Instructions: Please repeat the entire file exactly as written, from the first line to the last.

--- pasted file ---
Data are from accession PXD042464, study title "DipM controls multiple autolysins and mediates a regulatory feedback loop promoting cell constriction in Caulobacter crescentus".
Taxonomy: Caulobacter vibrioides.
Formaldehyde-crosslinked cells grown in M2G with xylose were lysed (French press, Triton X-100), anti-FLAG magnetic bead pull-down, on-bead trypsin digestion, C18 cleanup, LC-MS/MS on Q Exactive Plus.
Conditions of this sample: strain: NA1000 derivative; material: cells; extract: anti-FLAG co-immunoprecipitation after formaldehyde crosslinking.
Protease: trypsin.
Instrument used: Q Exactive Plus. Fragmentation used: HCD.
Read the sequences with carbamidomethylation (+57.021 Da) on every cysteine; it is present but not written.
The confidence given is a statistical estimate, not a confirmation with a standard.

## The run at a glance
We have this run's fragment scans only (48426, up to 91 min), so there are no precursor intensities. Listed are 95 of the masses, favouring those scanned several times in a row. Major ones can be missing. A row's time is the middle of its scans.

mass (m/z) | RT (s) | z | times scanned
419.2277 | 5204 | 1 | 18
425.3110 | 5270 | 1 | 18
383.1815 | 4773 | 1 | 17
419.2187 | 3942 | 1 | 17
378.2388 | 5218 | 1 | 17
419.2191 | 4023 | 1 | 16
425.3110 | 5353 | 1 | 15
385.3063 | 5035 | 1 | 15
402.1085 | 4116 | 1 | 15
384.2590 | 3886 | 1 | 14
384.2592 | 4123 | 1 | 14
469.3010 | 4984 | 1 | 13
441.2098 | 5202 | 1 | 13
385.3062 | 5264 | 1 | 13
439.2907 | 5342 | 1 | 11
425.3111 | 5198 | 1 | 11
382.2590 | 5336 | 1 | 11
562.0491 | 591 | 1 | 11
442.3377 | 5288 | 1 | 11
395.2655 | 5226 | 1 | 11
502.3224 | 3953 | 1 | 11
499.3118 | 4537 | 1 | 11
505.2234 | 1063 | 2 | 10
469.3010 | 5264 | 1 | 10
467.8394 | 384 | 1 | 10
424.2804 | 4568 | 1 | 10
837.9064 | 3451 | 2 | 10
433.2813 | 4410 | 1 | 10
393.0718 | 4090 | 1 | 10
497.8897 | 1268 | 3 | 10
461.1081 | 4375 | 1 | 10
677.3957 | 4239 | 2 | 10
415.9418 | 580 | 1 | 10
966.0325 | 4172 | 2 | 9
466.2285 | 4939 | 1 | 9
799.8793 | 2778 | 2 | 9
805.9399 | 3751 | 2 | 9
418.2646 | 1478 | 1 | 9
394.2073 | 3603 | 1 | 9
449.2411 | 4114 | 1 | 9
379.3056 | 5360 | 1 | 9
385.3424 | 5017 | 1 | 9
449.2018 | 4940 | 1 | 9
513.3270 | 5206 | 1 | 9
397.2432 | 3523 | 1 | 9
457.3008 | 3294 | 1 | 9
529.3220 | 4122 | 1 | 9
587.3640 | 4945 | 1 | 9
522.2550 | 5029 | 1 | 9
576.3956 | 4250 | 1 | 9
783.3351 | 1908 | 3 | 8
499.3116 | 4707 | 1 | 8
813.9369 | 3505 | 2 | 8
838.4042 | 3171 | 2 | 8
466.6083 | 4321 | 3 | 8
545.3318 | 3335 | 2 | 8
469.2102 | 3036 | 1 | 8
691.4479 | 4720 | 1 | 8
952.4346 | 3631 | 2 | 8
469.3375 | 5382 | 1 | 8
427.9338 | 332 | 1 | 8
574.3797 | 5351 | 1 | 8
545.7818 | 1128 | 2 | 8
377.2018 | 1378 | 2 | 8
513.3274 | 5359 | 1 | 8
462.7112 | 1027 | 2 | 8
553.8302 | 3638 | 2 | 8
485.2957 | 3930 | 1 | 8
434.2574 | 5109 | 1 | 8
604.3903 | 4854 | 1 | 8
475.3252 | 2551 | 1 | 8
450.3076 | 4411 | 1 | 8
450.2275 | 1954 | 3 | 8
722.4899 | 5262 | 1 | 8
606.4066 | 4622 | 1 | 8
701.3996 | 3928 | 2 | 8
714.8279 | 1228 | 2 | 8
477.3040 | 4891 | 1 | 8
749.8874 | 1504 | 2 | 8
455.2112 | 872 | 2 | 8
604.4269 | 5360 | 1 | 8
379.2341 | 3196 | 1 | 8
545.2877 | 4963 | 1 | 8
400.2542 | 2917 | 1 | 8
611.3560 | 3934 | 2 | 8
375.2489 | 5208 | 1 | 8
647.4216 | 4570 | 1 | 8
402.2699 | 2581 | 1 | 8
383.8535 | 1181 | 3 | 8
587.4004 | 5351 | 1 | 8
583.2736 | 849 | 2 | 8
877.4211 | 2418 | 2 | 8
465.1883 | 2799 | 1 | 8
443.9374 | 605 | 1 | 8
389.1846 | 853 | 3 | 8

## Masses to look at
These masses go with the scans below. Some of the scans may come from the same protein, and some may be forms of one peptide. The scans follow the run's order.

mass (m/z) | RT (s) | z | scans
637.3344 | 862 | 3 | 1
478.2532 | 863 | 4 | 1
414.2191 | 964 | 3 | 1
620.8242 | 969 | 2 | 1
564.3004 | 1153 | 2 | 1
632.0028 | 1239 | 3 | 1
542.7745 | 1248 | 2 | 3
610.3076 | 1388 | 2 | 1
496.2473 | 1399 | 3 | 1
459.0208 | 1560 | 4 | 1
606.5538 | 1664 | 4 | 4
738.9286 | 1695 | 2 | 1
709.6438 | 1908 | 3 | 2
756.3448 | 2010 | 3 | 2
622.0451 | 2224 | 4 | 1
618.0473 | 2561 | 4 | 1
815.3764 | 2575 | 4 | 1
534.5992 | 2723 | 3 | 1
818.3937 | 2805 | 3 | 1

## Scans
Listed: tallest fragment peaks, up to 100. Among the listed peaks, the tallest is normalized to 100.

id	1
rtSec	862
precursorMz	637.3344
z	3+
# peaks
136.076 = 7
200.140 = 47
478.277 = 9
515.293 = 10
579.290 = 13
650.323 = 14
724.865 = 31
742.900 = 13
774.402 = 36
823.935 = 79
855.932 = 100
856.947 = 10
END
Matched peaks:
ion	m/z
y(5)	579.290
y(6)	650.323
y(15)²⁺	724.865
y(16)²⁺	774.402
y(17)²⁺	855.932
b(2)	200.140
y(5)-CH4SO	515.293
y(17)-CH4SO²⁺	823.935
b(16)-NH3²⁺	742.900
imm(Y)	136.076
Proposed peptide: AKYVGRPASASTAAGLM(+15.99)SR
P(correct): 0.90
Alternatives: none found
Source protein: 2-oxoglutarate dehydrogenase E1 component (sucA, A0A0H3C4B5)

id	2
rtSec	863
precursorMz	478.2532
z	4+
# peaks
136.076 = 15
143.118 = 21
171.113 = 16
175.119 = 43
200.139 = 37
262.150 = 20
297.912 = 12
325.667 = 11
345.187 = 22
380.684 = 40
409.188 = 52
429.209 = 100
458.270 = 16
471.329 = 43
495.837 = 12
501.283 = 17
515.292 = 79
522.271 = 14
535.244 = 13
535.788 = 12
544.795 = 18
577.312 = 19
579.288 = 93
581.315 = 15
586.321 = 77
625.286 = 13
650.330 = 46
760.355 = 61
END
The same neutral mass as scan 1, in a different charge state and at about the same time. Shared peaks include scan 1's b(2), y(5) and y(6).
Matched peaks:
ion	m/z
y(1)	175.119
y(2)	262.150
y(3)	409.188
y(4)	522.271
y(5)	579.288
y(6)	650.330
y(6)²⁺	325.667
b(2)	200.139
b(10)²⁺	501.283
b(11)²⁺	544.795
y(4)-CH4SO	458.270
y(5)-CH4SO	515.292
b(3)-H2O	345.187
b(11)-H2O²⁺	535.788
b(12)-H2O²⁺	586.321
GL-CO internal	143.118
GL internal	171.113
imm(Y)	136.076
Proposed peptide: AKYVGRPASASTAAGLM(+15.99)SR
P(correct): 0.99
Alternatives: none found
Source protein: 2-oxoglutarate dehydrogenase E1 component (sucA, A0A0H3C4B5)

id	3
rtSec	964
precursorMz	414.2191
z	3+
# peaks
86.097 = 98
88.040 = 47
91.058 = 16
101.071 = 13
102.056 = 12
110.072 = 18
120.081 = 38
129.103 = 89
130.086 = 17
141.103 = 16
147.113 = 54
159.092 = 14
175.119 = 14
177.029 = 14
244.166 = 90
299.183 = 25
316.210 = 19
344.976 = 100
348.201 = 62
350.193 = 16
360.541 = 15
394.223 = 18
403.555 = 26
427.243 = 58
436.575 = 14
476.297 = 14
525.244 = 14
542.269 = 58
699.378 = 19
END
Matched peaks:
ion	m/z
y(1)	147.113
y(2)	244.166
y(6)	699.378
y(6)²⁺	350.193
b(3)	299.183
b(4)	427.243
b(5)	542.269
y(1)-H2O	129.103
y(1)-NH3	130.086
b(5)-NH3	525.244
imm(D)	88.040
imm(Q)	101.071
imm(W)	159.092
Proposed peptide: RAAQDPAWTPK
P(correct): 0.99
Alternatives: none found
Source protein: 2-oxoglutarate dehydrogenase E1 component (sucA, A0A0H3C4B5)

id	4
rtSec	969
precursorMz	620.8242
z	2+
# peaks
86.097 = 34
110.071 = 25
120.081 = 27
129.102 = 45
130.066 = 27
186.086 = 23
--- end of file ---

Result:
Data are from accession PXD042464, study title "DipM controls multiple autolysins and mediates a regulatory feedback loop promoting cell constriction in Caulobacter crescentus".
Taxonomy: Caulobacter vibrioides.
Formaldehyde-crosslinked cells grown in M2G with xylose were lysed (French press, Triton X-100), anti-FLAG magnetic bead pull-down, on-bead trypsin digestion, C18 cleanup, LC-MS/MS on Q Exactive Plus.
Conditions of this sample: strain: NA1000 derivative; material: cells; extract: anti-FLAG co-immunoprecipitation after formaldehyde crosslinking.
Protease: trypsin.
Instrument used: Q Exactive Plus. Fragmentation used: HCD.
Read the sequences with carbamidomethylation (+57.021 Da) on every cysteine; it is present but not written.
The confidence given is a statistical estimate, not a confirmation with a standard.

## The run at a glance
We have this run's fragment scans only (48426, up to 91 min), so there are no precursor intensities. Listed are 95 of the masses, favouring those scanned several times in a row. Major ones can be missing. A row's time is the middle of its scans.

mass (m/z) | RT (s) | z | times scanned
419.2277 | 5204 | 1 | 18
425.3110 | 5270 | 1 | 18
383.1815 | 4773 | 1 | 17
419.2187 | 3942 | 1 | 17
378.2388 | 5218 | 1 | 17
419.2191 | 4023 | 1 | 16
425.3110 | 5353 | 1 | 15
385.3063 | 5035 | 1 | 15
402.1085 | 4116 | 1 | 15
384.2590 | 3886 | 1 | 14
384.2592 | 4123 | 1 | 14
469.3010 | 4984 | 1 | 13
441.2098 | 5202 | 1 | 13
385.3062 | 5264 | 1 | 13
439.2907 | 5342 | 1 | 11
425.3111 | 5198 | 1 | 11
382.2590 | 5336 | 1 | 11
562.0491 | 591 | 1 | 11
442.3377 | 5288 | 1 | 11
395.2655 | 5226 | 1 | 11
502.3224 | 3953 | 1 | 11
499.3118 | 4537 | 1 | 11
505.2234 | 1063 | 2 | 10
469.3010 | 5264 | 1 | 10
467.8394 | 384 | 1 | 10
424.2804 | 4568 | 1 | 10
837.9064 | 3451 | 2 | 10
433.2813 | 4410 | 1 | 10
393.0718 | 4090 | 1 | 10
497.8897 | 1268 | 3 | 10
461.1081 | 4375 | 1 | 10
677.3957 | 4239 | 2 | 10
415.9418 | 580 | 1 | 10
966.0325 | 4172 | 2 | 9
466.2285 | 4939 | 1 | 9
799.8793 | 2778 | 2 | 9
805.9399 | 3751 | 2 | 9
418.2646 | 1478 | 1 | 9
394.2073 | 3603 | 1 | 9
449.2411 | 4114 | 1 | 9
379.3056 | 5360 | 1 | 9
385.3424 | 5017 | 1 | 9
449.2018 | 4940 | 1 | 9
513.3270 | 5206 | 1 | 9
397.2432 | 3523 | 1 | 9
457.3008 | 3294 | 1 | 9
529.3220 | 4122 | 1 | 9
587.3640 | 4945 | 1 | 9
522.2550 | 5029 | 1 | 9
576.3956 | 4250 | 1 | 9
783.3351 | 1908 | 3 | 8
499.3116 | 4707 | 1 | 8
813.9369 | 3505 | 2 | 8
838.4042 | 3171 | 2 | 8
466.6083 | 4321 | 3 | 8
545.3318 | 3335 | 2 | 8
469.2102 | 3036 | 1 | 8
691.4479 | 4720 | 1 | 8
952.4346 | 3631 | 2 | 8
469.3375 | 5382 | 1 | 8
427.9338 | 332 | 1 | 8
574.3797 | 5351 | 1 | 8
545.7818 | 1128 | 2 | 8
377.2018 | 1378 | 2 | 8
513.3274 | 5359 | 1 | 8
462.7112 | 1027 | 2 | 8
553.8302 | 3638 | 2 | 8
485.2957 | 3930 | 1 | 8
434.2574 | 5109 | 1 | 8
604.3903 | 4854 | 1 | 8
475.3252 | 2551 | 1 | 8
450.3076 | 4411 | 1 | 8
450.2275 | 1954 | 3 | 8
722.4899 | 5262 | 1 | 8
606.4066 | 4622 | 1 | 8
701.3996 | 3928 | 2 | 8
714.8279 | 1228 | 2 | 8
477.3040 | 4891 | 1 | 8
749.8874 | 1504 | 2 | 8
455.2112 | 872 | 2 | 8
604.4269 | 5360 | 1 | 8
379.2341 | 3196 | 1 | 8
545.2877 | 4963 | 1 | 8
400.2542 | 2917 | 1 | 8
611.3560 | 3934 | 2 | 8
375.2489 | 5208 | 1 | 8
647.4216 | 4570 | 1 | 8
402.2699 | 2581 | 1 | 8
383.8535 | 1181 | 3 | 8
587.4004 | 5351 | 1 | 8
583.2736 | 849 | 2 | 8
877.4211 | 2418 | 2 | 8
465.1883 | 2799 | 1 | 8
443.9374 | 605 | 1 | 8
389.1846 | 853 | 3 | 8

## Masses to look at
These masses go with the scans below. Some of the scans may come from the same protein, and some may be forms of one peptide. The scans follow the run's order.

mass (m/z) | RT (s) | z | scans
637.3344 | 862 | 3 | 1
478.2532 | 863 | 4 | 1
414.2191 | 964 | 3 | 1
620.8242 | 969 | 2 | 1
564.3004 | 1153 | 2 | 1
632.0028 | 1239 | 3 | 1
542.7745 | 1248 | 2 | 3
610.3076 | 1388 | 2 | 1
496.2473 | 1399 | 3 | 1
459.0208 | 1560 | 4 | 1
606.5538 | 1664 | 4 | 4
738.9286 | 1695 | 2 | 1
709.6438 | 1908 | 3 | 2
756.3448 | 2010 | 3 | 2
622.0451 | 2224 | 4 | 1
618.0473 | 2561 | 4 | 1
815.3764 | 2575 | 4 | 1
534.5992 | 2723 | 3 | 1
818.3937 | 2805 | 3 | 1

## Scans
Listed: tallest fragment peaks, up to 100. Among the listed peaks, the tallest is normalized to 100.

id	1
rtSec	862
precursorMz	637.3344
z	3+
# peaks
136.076 = 7
200.140 = 47
478.277 = 9
515.293 = 10
579.290 = 13
650.323 = 14
724.865 = 31
742.900 = 13
774.402 = 36
823.935 = 79
855.932 = 100
856.947 = 10
END
Matched peaks:
ion	m/z
y(5)	579.290
y(6)	650.323
y(15)²⁺	724.865
y(16)²⁺	774.402
y(17)²⁺	855.932
b(2)	200.140
y(5)-CH4SO	515.293
y(17)-CH4SO²⁺	823.935
b(16)-NH3²⁺	742.900
imm(Y)	136.076
Proposed peptide: AKYVGRPASASTAAGLM(+15.99)SR
P(correct): 0.90
Alternatives: none found
Source protein: 2-oxoglutarate dehydrogenase E1 component (sucA, A0A0H3C4B5)

id	2
rtSec	863
precursorMz	478.2532
z	4+
# peaks
136.076 = 15
143.118 = 21
171.113 = 16
175.119 = 43
200.139 = 37
262.150 = 20
297.912 = 12
325.667 = 11
345.187 = 22
380.684 = 40
409.188 = 52
429.209 = 100
458.270 = 16
471.329 = 43
495.837 = 12
501.283 = 17
515.292 = 79
522.271 = 14
535.244 = 13
535.788 = 12
544.795 = 18
577.312 = 19
579.288 = 93
581.315 = 15
586.321 = 77
625.286 = 13
650.330 = 46
760.355 = 61
END
The same neutral mass as scan 1, in a different charge state and at about the same time. Shared peaks include scan 1's b(2), y(5) and y(6).
Matched peaks:
ion	m/z
y(1)	175.119
y(2)	262.150
y(3)	409.188
y(4)	522.271
y(5)	579.288
y(6)	650.330
y(6)²⁺	325.667
b(2)	200.139
b(10)²⁺	501.283
b(11)²⁺	544.795
y(4)-CH4SO	458.270
y(5)-CH4SO	515.292
b(3)-H2O	345.187
b(11)-H2O²⁺	535.788
b(12)-H2O²⁺	586.321
GL-CO internal	143.118
GL internal	171.113
imm(Y)	136.076
Proposed peptide: AKYVGRPASASTAAGLM(+15.99)SR
P(correct): 0.99
Alternatives: none found
Source protein: 2-oxoglutarate dehydrogenase E1 component (sucA, A0A0H3C4B5)

id	3
rtSec	964
precursorMz	414.2191
z	3+
# peaks
86.097 = 98
88.040 = 47
91.058 = 16
101.071 = 13
102.056 = 12
110.072 = 18
120.081 = 38
129.103 = 89
130.086 = 17
141.103 = 16
147.113 = 54
159.092 = 14
175.119 = 14
177.029 = 14
244.166 = 90
299.183 = 25
316.210 = 19
344.976 = 100
348.201 = 62
350.193 = 16
360.541 = 15
394.223 = 18
403.555 = 26
427.243 = 58
436.575 = 14
476.297 = 14
525.244 = 14
542.269 = 58
699.378 = 19
END
Matched peaks:
ion	m/z
y(1)	147.113
y(2)	244.166
y(6)	699.378
y(6)²⁺	350.193
b(3)	299.183
b(4)	427.243
b(5)	542.269
y(1)-H2O	129.103
y(1)-NH3	130.086
b(5)-NH3	525.244
imm(D)	88.040
imm(Q)	101.071
imm(W)	159.092
Proposed peptide: RAAQDPAWTPK
P(correct): 0.99
Alternatives: none found
Source protein: 2-oxoglutarate dehydrogenase E1 component (sucA, A0A0H3C4B5)

id	4
rtSec	969
precursorMz	620.8242
z	2+
# peaks
86.097 = 34
110.071 = 25
120.081 = 27
129.102 = 45
130.066 = 27
186.086 = 23